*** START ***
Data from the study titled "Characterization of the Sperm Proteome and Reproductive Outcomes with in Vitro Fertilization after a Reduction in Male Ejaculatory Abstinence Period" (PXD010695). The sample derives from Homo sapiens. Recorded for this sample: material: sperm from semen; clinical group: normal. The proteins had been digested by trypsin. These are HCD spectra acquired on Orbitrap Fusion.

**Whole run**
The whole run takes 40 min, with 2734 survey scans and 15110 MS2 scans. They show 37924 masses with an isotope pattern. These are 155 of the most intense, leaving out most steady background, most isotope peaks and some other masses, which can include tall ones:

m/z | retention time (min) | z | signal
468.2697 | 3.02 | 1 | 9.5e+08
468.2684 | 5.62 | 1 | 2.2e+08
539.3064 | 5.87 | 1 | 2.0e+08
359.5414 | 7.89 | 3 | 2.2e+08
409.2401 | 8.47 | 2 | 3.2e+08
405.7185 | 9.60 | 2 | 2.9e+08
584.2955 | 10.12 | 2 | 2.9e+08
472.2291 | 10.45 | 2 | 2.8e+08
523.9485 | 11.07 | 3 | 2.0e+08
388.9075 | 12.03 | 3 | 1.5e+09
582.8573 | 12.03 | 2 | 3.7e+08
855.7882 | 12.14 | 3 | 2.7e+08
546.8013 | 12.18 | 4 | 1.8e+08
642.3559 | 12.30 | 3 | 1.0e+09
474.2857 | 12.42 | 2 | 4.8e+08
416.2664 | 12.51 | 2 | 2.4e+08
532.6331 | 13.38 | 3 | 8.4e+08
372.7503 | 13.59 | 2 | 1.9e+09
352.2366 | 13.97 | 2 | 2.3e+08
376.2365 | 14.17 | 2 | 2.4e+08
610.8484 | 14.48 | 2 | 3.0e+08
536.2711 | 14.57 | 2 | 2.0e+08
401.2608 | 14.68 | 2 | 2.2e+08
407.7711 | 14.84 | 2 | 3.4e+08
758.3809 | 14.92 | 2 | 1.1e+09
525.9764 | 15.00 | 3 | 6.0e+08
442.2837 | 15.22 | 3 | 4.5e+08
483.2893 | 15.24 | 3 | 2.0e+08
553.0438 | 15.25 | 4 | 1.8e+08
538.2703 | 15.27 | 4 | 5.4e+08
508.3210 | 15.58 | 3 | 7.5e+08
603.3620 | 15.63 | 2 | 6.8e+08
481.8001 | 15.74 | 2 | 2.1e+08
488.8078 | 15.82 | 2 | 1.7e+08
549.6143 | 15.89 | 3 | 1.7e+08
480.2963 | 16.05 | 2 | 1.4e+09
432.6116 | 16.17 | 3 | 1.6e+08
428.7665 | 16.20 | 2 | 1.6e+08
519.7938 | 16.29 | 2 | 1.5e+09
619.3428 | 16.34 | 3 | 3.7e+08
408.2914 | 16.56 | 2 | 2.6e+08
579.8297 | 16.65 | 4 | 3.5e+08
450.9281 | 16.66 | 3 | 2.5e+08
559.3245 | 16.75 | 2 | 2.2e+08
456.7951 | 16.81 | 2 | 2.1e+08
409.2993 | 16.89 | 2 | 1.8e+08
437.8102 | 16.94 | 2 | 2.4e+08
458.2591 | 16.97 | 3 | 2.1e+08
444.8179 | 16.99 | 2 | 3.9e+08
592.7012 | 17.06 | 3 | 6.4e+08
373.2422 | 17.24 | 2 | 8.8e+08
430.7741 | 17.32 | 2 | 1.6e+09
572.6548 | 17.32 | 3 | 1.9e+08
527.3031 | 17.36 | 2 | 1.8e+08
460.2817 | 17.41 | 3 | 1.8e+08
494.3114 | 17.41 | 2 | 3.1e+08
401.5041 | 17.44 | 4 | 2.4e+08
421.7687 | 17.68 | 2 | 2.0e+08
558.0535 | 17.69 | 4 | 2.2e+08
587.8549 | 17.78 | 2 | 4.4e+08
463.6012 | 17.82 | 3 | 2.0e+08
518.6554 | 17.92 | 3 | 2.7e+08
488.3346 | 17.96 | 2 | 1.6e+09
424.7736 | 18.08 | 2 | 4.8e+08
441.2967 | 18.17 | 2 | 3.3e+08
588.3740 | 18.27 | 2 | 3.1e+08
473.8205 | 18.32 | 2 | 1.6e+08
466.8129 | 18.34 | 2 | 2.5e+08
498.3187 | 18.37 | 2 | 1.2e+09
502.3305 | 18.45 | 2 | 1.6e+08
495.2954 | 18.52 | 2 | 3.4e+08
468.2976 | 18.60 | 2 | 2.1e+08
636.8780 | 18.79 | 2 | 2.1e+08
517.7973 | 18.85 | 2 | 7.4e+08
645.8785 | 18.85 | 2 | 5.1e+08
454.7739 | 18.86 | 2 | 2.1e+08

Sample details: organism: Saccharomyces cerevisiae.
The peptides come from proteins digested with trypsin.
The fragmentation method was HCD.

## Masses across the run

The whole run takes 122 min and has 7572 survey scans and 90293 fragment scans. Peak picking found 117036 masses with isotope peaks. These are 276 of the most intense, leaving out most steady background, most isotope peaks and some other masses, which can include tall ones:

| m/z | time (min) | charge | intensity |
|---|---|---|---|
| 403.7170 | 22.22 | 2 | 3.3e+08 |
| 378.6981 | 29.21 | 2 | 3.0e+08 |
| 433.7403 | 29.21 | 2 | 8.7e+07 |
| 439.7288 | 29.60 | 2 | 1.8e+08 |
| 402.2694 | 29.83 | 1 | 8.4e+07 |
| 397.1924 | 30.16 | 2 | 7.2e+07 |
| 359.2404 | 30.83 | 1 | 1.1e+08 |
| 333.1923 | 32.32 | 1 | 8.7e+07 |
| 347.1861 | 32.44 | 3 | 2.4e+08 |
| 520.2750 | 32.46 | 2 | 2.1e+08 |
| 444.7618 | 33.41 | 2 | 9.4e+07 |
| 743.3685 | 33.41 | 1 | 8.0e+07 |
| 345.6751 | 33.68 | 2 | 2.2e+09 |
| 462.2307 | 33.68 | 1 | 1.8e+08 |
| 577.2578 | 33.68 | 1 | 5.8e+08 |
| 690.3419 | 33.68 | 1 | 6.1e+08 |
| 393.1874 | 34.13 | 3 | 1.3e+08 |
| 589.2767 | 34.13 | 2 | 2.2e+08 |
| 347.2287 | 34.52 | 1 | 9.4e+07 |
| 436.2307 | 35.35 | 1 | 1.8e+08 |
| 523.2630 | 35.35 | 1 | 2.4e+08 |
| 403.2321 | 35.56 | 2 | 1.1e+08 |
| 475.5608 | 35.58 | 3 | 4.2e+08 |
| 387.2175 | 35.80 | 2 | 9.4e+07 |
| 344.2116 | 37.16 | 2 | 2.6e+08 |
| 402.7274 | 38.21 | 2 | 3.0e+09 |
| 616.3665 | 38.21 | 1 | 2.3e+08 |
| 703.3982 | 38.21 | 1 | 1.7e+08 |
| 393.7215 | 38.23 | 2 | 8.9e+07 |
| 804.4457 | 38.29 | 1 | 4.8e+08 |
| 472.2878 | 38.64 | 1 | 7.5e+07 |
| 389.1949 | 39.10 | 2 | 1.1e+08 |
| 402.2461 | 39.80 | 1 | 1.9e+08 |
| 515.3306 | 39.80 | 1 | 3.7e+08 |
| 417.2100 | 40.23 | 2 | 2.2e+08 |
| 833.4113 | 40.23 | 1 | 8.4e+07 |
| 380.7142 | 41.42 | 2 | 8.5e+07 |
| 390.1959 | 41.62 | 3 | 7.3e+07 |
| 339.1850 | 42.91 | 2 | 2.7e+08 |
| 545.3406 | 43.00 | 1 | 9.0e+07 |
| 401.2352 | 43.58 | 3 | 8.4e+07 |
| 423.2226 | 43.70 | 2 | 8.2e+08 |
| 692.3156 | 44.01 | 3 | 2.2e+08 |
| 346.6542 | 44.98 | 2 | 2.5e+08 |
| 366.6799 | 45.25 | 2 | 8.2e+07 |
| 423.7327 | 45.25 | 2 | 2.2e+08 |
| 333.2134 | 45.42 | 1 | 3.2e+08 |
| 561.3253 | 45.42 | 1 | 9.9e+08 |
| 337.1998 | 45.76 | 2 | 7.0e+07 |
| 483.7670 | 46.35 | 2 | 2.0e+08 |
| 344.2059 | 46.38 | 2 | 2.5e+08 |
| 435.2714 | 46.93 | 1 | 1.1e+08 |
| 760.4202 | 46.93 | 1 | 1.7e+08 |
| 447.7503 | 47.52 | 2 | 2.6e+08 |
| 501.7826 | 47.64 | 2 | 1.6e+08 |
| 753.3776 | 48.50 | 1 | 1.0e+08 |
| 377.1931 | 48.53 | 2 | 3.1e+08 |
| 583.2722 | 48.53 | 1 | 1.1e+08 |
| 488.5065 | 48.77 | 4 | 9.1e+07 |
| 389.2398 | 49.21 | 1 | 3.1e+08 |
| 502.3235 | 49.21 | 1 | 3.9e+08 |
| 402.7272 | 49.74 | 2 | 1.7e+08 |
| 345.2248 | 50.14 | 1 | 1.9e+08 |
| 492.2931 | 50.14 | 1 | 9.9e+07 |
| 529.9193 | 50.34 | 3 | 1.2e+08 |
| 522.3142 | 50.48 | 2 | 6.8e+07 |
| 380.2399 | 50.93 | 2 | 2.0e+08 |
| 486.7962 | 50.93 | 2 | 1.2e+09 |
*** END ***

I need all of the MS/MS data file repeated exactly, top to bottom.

Data from the study titled "Characterization of the Sperm Proteome and Reproductive Outcomes with in Vitro Fertilization after a Reduction in Male Ejaculatory Abstinence Period" (PXD010695). The sample derives from Homo sapiens. Recorded for this sample: material: sperm from semen; clinical group: normal. The proteins had been digested by trypsin. These are HCD spectra acquired on Orbitrap Fusion.

**Whole run**
The whole run takes 40 min, with 2734 survey scans and 15110 MS2 scans. They show 37924 masses with an isotope pattern. These are 155 of the most intense, leaving out most steady background, most isotope peaks and some other masses, which can include tall ones:

m/z | retention time (min) | z | signal
468.2697 | 3.02 | 1 | 9.5e+08
468.2684 | 5.62 | 1 | 2.2e+08
539.3064 | 5.87 | 1 | 2.0e+08
359.5414 | 7.89 | 3 | 2.2e+08
409.2401 | 8.47 | 2 | 3.2e+08
405.7185 | 9.60 | 2 | 2.9e+08
584.2955 | 10.12 | 2 | 2.9e+08
472.2291 | 10.45 | 2 | 2.8e+08
523.9485 | 11.07 | 3 | 2.0e+08
388.9075 | 12.03 | 3 | 1.5e+09
582.8573 | 12.03 | 2 | 3.7e+08
855.7882 | 12.14 | 3 | 2.7e+08
546.8013 | 12.18 | 4 | 1.8e+08
642.3559 | 12.30 | 3 | 1.0e+09
474.2857 | 12.42 | 2 | 4.8e+08
416.2664 | 12.51 | 2 | 2.4e+08
532.6331 | 13.38 | 3 | 8.4e+08
372.7503 | 13.59 | 2 | 1.9e+09
352.2366 | 13.97 | 2 | 2.3e+08
376.2365 | 14.17 | 2 | 2.4e+08
610.8484 | 14.48 | 2 | 3.0e+08
536.2711 | 14.57 | 2 | 2.0e+08
401.2608 | 14.68 | 2 | 2.2e+08
407.7711 | 14.84 | 2 | 3.4e+08
758.3809 | 14.92 | 2 | 1.1e+09
525.9764 | 15.00 | 3 | 6.0e+08
442.2837 | 15.22 | 3 | 4.5e+08
483.2893 | 15.24 | 3 | 2.0e+08
553.0438 | 15.25 | 4 | 1.8e+08
538.2703 | 15.27 | 4 | 5.4e+08
508.3210 | 15.58 | 3 | 7.5e+08
603.3620 | 15.63 | 2 | 6.8e+08
481.8001 | 15.74 | 2 | 2.1e+08
488.8078 | 15.82 | 2 | 1.7e+08
549.6143 | 15.89 | 3 | 1.7e+08
480.2963 | 16.05 | 2 | 1.4e+09
432.6116 | 16.17 | 3 | 1.6e+08
428.7665 | 16.20 | 2 | 1.6e+08
519.7938 | 16.29 | 2 | 1.5e+09
619.3428 | 16.34 | 3 | 3.7e+08
408.2914 | 16.56 | 2 | 2.6e+08
579.8297 | 16.65 | 4 | 3.5e+08
450.9281 | 16.66 | 3 | 2.5e+08
559.3245 | 16.75 | 2 | 2.2e+08
456.7951 | 16.81 | 2 | 2.1e+08
409.2993 | 16.89 | 2 | 1.8e+08
437.8102 | 16.94 | 2 | 2.4e+08
458.2591 | 16.97 | 3 | 2.1e+08
444.8179 | 16.99 | 2 | 3.9e+08
592.7012 | 17.06 | 3 | 6.4e+08
373.2422 | 17.24 | 2 | 8.8e+08
430.7741 | 17.32 | 2 | 1.6e+09
572.6548 | 17.32 | 3 | 1.9e+08
527.3031 | 17.36 | 2 | 1.8e+08
460.2817 | 17.41 | 3 | 1.8e+08
494.3114 | 17.41 | 2 | 3.1e+08
401.5041 | 17.44 | 4 | 2.4e+08
421.7687 | 17.68 | 2 | 2.0e+08
558.0535 | 17.69 | 4 | 2.2e+08
587.8549 | 17.78 | 2 | 4.4e+08
463.6012 | 17.82 | 3 | 2.0e+08
518.6554 | 17.92 | 3 | 2.7e+08
488.3346 | 17.96 | 2 | 1.6e+09
424.7736 | 18.08 | 2 | 4.8e+08
441.2967 | 18.17 | 2 | 3.3e+08
588.3740 | 18.27 | 2 | 3.1e+08
473.8205 | 18.32 | 2 | 1.6e+08
466.8129 | 18.34 | 2 | 2.5e+08
498.3187 | 18.37 | 2 | 1.2e+09
502.3305 | 18.45 | 2 | 1.6e+08
495.2954 | 18.52 | 2 | 3.4e+08
468.2976 | 18.60 | 2 | 2.1e+08
636.8780 | 18.79 | 2 | 2.1e+08
517.7973 | 18.85 | 2 | 7.4e+08
645.8785 | 18.85 | 2 | 5.1e+08
454.7739 | 18.86 | 2 | 2.1e+08

Sample details: organism: Saccharomyces cerevisiae.
The peptides come from proteins digested with trypsin.
The fragmentation method was HCD.

## Masses across the run

The whole run takes 122 min and has 7572 survey scans and 90293 fragment scans. Peak picking found 117036 masses with isotope peaks. These are 276 of the most intense, leaving out most steady background, most isotope peaks and some other masses, which can include tall ones:

| m/z | time (min) | charge | intensity |
|---|---|---|---|
| 403.7170 | 22.22 | 2 | 3.3e+08 |
| 378.6981 | 29.21 | 2 | 3.0e+08 |
| 433.7403 | 29.21 | 2 | 8.7e+07 |
| 439.7288 | 29.60 | 2 | 1.8e+08 |
| 402.2694 | 29.83 | 1 | 8.4e+07 |
| 397.1924 | 30.16 | 2 | 7.2e+07 |
| 359.2404 | 30.83 | 1 | 1.1e+08 |
| 333.1923 | 32.32 | 1 | 8.7e+07 |
| 347.1861 | 32.44 | 3 | 2.4e+08 |
| 520.2750 | 32.46 | 2 | 2.1e+08 |
| 444.7618 | 33.41 | 2 | 9.4e+07 |
| 743.3685 | 33.41 | 1 | 8.0e+07 |
| 345.6751 | 33.68 | 2 | 2.2e+09 |
| 462.2307 | 33.68 | 1 | 1.8e+08 |
| 577.2578 | 33.68 | 1 | 5.8e+08 |
| 690.3419 | 33.68 | 1 | 6.1e+08 |
| 393.1874 | 34.13 | 3 | 1.3e+08 |
| 589.2767 | 34.13 | 2 | 2.2e+08 |
| 347.2287 | 34.52 | 1 | 9.4e+07 |
| 436.2307 | 35.35 | 1 | 1.8e+08 |
| 523.2630 | 35.35 | 1 | 2.4e+08 |
| 403.2321 | 35.56 | 2 | 1.1e+08 |
| 475.5608 | 35.58 | 3 | 4.2e+08 |
| 387.2175 | 35.80 | 2 | 9.4e+07 |
| 344.2116 | 37.16 | 2 | 2.6e+08 |
| 402.7274 | 38.21 | 2 | 3.0e+09 |
| 616.3665 | 38.21 | 1 | 2.3e+08 |
| 703.3982 | 38.21 | 1 | 1.7e+08 |
| 393.7215 | 38.23 | 2 | 8.9e+07 |
| 804.4457 | 38.29 | 1 | 4.8e+08 |
| 472.2878 | 38.64 | 1 | 7.5e+07 |
| 389.1949 | 39.10 | 2 | 1.1e+08 |
| 402.2461 | 39.80 | 1 | 1.9e+08 |
| 515.3306 | 39.80 | 1 | 3.7e+08 |
| 417.2100 | 40.23 | 2 | 2.2e+08 |
| 833.4113 | 40.23 | 1 | 8.4e+07 |
| 380.7142 | 41.42 | 2 | 8.5e+07 |
| 390.1959 | 41.62 | 3 | 7.3e+07 |
| 339.1850 | 42.91 | 2 | 2.7e+08 |
| 545.3406 | 43.00 | 1 | 9.0e+07 |
| 401.2352 | 43.58 | 3 | 8.4e+07 |
| 423.2226 | 43.70 | 2 | 8.2e+08 |
| 692.3156 | 44.01 | 3 | 2.2e+08 |
| 346.6542 | 44.98 | 2 | 2.5e+08 |
| 366.6799 | 45.25 | 2 | 8.2e+07 |
| 423.7327 | 45.25 | 2 | 2.2e+08 |
| 333.2134 | 45.42 | 1 | 3.2e+08 |
| 561.3253 | 45.42 | 1 | 9.9e+08 |
| 337.1998 | 45.76 | 2 | 7.0e+07 |
| 483.7670 | 46.35 | 2 | 2.0e+08 |
| 344.2059 | 46.38 | 2 | 2.5e+08 |
| 435.2714 | 46.93 | 1 | 1.1e+08 |
| 760.4202 | 46.93 | 1 | 1.7e+08 |
| 447.7503 | 47.52 | 2 | 2.6e+08 |
| 501.7826 | 47.64 | 2 | 1.6e+08 |
| 753.3776 | 48.50 | 1 | 1.0e+08 |
| 377.1931 | 48.53 | 2 | 3.1e+08 |
| 583.2722 | 48.53 | 1 | 1.1e+08 |
| 488.5065 | 48.77 | 4 | 9.1e+07 |
| 389.2398 | 49.21 | 1 | 3.1e+08 |
| 502.3235 | 49.21 | 1 | 3.9e+08 |
| 402.7272 | 49.74 | 2 | 1.7e+08 |
| 345.2248 | 50.14 | 1 | 1.9e+08 |
| 492.2931 | 50.14 | 1 | 9.9e+07 |
| 529.9193 | 50.34 | 3 | 1.2e+08 |
| 522.3142 | 50.48 | 2 | 6.8e+07 |
| 380.2399 | 50.93 | 2 | 2.0e+08 |
| 486.7962 | 50.93 | 2 | 1.2e+09 |